Today French blockchain startup Sorare announced that it raised a $50 million Series A funding led by Benchmark. Other participants in the round include Accel, Reddit’s Alexis Ohanian, Gary Vaynerchuk and Barcelona striker Antoine Griezmann. The startup has now raised $60 million to date.
The company operates a fantasy football (soccer) collectible game that uses non fungible tokens (NFT), ensuring the player’s card is unique. Based on the Ethereum blockchain, the cards are tradable with a unique Christian Ronaldo card recently selling for $102,000. Sorare has signed 126 soccer clubs, including big names such as Liverpool, Paris Saint-Germain, Bayern Munich, Real Madrid and Juventus.
In the last three months, Sorare says its volumes have grown 52% per month. Back in January 2020, it was trading $60,000 worth of cards which increased to $4.2 million in January 2021.
For football clubs, these sorts of games enable them to engage with a global fanbase. The startup’s ambition is to onboard the top 20 football leagues globally.
“Sorare was born from our love for football. We’re building a gaming experience fueled by passion where fans can connect with football and a global community. On Sorare, they can truly own the game,” said Sorare CEO Nicolas Julia.
In May 2019, Sorare raised just over $500,000 in a pre-seed round that included Ethereum development house ConsenSys. Last July, it followed that up with a $4 million seed round led by e.ventures which was later extended to $10 million.
“Sitting at the intersection of fantasy football and sports collectibles, Sorare is revolutionizing the way fans across the world engage with and enjoy sports. In just a year, Sorare has built an incredible viral community and secured partnerships with more than 130 football clubs, including five European Champions,” said Andrei Brasoveanu, Partner at Accel.
Comparison with other blockchain sports collectibles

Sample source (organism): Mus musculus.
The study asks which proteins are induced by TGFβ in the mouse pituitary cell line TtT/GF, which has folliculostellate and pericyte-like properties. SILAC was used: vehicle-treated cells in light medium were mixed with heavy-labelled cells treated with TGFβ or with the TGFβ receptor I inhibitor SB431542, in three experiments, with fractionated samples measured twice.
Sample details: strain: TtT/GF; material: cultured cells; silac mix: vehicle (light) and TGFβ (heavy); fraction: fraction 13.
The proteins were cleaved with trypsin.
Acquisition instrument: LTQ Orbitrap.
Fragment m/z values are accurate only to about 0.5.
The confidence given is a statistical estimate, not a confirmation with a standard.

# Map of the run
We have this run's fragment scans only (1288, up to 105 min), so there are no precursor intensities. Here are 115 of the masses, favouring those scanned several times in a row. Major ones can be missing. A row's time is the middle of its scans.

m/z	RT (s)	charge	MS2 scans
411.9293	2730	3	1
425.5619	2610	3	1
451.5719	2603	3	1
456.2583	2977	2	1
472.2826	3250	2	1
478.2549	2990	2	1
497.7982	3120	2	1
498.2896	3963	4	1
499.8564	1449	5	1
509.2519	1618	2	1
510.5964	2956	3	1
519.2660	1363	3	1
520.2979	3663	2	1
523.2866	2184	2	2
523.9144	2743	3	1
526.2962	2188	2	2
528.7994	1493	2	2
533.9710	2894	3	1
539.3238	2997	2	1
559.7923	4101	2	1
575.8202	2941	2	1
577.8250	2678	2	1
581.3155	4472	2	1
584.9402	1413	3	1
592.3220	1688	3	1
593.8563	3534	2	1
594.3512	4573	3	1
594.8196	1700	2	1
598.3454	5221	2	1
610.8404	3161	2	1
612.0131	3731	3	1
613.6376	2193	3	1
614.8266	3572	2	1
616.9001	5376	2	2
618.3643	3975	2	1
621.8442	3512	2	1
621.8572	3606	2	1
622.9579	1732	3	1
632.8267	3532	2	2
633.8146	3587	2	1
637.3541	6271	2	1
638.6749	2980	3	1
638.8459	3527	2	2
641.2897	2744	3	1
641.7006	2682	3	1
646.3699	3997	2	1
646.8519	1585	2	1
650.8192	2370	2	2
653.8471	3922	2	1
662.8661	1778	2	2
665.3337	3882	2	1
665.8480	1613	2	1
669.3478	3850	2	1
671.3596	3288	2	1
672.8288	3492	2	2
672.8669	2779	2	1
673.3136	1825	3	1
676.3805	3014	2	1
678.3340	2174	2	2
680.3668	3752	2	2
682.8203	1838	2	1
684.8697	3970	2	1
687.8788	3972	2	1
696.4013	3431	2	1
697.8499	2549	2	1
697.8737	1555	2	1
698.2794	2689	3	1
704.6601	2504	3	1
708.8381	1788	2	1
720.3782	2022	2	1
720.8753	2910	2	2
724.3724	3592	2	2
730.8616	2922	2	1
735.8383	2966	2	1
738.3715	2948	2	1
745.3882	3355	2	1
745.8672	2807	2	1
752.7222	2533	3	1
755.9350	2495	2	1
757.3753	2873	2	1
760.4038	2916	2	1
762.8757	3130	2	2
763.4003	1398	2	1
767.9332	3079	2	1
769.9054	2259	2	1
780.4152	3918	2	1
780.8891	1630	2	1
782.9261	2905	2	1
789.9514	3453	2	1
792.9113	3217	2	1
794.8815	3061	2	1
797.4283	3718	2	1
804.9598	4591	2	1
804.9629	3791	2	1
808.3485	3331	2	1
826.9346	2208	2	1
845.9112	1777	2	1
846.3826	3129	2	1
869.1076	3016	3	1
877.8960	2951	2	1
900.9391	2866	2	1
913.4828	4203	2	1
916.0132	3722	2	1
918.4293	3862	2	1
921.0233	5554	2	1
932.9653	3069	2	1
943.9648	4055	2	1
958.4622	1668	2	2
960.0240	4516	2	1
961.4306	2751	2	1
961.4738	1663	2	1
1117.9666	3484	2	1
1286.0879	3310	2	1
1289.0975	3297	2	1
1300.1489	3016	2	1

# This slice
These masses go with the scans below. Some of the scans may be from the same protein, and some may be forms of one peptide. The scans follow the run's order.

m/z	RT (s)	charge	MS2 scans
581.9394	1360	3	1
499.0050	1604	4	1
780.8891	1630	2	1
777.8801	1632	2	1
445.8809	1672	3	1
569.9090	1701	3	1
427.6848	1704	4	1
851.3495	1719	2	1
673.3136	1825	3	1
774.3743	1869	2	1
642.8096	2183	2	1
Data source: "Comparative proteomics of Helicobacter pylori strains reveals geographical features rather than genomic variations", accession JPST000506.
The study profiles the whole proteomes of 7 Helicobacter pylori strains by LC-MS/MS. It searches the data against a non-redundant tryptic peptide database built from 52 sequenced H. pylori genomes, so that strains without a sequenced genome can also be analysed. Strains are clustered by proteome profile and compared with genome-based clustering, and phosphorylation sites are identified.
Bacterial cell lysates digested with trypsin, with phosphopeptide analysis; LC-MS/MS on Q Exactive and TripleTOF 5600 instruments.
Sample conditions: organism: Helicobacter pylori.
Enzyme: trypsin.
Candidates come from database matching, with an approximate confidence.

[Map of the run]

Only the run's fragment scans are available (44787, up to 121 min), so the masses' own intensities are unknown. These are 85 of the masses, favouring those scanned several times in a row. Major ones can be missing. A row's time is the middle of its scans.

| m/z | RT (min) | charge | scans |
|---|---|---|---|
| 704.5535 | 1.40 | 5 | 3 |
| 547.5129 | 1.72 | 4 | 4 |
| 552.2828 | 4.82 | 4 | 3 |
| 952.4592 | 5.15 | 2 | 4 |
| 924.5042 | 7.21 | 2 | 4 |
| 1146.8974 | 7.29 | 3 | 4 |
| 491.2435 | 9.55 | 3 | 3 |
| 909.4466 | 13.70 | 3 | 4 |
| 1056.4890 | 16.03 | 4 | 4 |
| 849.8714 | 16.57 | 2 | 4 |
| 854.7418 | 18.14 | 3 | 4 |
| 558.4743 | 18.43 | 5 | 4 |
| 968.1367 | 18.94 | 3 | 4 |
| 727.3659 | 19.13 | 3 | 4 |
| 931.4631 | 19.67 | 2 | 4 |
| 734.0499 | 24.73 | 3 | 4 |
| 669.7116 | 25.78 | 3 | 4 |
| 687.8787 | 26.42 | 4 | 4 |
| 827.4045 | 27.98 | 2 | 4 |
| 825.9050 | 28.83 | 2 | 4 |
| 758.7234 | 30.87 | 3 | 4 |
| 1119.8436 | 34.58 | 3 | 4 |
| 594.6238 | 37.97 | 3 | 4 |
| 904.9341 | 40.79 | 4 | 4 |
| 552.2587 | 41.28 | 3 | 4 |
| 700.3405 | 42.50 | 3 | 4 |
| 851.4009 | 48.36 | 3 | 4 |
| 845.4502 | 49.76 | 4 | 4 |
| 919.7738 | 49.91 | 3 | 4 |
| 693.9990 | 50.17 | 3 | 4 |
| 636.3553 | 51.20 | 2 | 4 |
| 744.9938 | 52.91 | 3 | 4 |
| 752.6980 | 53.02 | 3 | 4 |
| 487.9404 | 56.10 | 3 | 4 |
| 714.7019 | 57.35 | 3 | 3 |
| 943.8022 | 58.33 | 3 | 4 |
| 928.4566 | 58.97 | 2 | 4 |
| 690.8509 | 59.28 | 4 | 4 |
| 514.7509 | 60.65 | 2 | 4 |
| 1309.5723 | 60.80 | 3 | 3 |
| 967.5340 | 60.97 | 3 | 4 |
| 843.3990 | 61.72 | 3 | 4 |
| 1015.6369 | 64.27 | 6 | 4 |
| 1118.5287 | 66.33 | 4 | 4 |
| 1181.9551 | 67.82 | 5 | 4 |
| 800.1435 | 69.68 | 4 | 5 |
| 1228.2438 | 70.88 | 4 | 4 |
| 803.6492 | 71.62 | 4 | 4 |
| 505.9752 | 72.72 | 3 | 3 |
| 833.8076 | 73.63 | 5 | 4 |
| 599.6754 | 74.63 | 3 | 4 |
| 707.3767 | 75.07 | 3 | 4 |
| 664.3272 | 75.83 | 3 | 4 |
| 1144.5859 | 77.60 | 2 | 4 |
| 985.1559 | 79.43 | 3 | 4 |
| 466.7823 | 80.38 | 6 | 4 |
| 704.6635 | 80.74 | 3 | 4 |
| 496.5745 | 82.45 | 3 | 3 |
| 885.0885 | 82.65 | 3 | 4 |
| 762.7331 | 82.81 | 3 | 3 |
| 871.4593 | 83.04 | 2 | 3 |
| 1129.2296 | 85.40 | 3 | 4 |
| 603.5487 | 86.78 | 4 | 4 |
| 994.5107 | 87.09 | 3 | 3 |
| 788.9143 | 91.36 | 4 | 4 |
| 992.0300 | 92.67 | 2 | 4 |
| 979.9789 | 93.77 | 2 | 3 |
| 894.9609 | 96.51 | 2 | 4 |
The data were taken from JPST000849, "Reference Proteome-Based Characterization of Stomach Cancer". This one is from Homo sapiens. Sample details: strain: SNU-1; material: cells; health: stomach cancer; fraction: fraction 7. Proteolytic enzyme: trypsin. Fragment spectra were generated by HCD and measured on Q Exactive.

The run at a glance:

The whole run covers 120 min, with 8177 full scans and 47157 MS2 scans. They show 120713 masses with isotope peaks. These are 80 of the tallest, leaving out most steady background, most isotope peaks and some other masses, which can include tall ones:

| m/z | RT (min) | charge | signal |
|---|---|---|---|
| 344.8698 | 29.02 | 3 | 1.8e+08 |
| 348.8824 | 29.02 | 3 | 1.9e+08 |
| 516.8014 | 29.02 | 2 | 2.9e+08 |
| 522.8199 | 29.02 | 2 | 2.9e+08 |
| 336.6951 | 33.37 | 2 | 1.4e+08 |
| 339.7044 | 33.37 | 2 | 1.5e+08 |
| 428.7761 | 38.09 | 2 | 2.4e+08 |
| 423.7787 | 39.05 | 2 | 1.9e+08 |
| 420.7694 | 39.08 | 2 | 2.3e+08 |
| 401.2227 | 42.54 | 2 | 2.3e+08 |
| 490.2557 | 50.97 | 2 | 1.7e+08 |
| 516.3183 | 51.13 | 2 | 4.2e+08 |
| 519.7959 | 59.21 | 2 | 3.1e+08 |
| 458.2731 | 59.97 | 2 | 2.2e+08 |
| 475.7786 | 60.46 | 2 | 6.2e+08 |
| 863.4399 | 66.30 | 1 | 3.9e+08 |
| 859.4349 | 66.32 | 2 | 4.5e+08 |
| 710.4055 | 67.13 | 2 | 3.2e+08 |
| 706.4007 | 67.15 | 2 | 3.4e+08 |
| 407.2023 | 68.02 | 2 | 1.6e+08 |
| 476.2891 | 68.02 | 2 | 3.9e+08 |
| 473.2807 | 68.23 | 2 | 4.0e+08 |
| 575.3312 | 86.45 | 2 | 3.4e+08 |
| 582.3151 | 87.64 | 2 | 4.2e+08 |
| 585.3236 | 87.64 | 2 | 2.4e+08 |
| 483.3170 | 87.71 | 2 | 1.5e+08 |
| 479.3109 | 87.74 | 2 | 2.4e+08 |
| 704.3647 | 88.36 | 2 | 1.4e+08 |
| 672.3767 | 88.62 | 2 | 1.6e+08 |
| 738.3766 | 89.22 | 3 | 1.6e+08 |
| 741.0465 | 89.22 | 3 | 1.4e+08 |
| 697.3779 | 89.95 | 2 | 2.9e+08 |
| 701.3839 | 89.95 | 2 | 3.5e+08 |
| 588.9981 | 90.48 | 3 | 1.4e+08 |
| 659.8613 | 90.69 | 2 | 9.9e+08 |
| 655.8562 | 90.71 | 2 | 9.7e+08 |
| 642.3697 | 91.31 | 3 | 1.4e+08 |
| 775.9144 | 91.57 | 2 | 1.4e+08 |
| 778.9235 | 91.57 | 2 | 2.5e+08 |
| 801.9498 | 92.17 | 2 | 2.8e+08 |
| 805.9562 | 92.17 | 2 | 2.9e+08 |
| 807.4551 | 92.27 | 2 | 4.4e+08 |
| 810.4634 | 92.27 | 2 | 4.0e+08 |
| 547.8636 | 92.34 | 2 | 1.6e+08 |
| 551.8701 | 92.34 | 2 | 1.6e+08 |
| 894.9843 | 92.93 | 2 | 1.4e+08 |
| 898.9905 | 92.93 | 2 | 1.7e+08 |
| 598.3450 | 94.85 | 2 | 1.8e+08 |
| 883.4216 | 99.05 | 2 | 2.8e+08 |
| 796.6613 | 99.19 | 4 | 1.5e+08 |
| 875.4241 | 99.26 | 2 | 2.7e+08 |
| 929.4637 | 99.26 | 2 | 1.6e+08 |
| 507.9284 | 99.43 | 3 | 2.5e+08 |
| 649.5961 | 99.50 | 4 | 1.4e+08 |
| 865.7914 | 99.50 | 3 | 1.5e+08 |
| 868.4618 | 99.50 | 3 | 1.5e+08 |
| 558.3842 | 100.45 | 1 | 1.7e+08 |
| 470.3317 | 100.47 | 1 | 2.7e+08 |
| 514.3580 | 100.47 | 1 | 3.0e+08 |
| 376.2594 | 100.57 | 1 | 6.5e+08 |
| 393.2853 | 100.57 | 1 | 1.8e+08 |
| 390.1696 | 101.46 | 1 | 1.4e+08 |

The Accel partner’s point is a strong one. Sorare went from a standing start in 2019 to where it is today.
It invites comparison with Canada’s Dapper Labs. Sorare traded $4.2 million in January, but Dapper’s NBA Top Shot has transacted more than $200 million in the last 30 days. However, almost $150 million was in the last seven days following blanket media coverage and hype.
Dapper Labs is also a lot older. It had the successful CryptoKitties game back in 2017. And it had already signed the NBA and raised major funding by the time Sorare was raising its $500,000 pre-seed round.
Dapper has no major competition in basketball, whereas Sorare has several, including Socios.com that focuses on token trading, games firm Animoca and collectibles app Fantastec. Both competitors have also signed high profile European teams and in some cases, the clubs are using multiple apps. However, recently Sorare managed to lure Real Madrid away from Fantastec’s SWAP.
Another difference is technology. Dapper had its fingers burnt with CryptoKitties when the popularity of the game in 2017 almost ground Ethereum to a halt. And gas fees used for blockchain transactions were high. As a result, Dapper decided to create a new blockchain, Flow.
Sorare is using Ethereum, which is experiencing prohibitive gas fees because of recent DeFi success. That’s bad news for the game. This is from Sorare’s FAQ’s: “In unexpected peak times like the last couple of days, we can experience issues that affect your Sorare experience. When Gas fees are high, card and ETH transfers can take up to a few days.”
A fourth difference relates to the business model. Dapper’s NBA Top Shot takes a 5% cut of all market sales. Sorare makes money on auctions of cards and nothing on secondary sales, for now.
A final point where Sorare seems to be leading relates to know your customer (KYC) compliance. Both NBA Top Shot and SoRare allow collectible purchases with credit and debit cards to hide some of cryptocurrency’s complexity from mainstream users. Dapper partnered with Circle and Sorare with Ramp. Dapper has struggled to keep up with the KYC required for withdrawals attracting complaints. On behalf of Sorare, Ramp processes the KYC in the background using open banking APIs.
For now, the NFT sector is red hot and NFTs are looking like the next generation of fantasy sports and collectibles. For sports franchises, the upside is greater fan engagement and a new source of revenue. But there is a potential downside that might need some research. If a fan ends up losing money from trading NFT tokens, do they associate that negative experience with the sports brand?
Related story: An analysis of Dapper Lab’s NBA Top Shot
Update: Details re Sorare’s business model were updated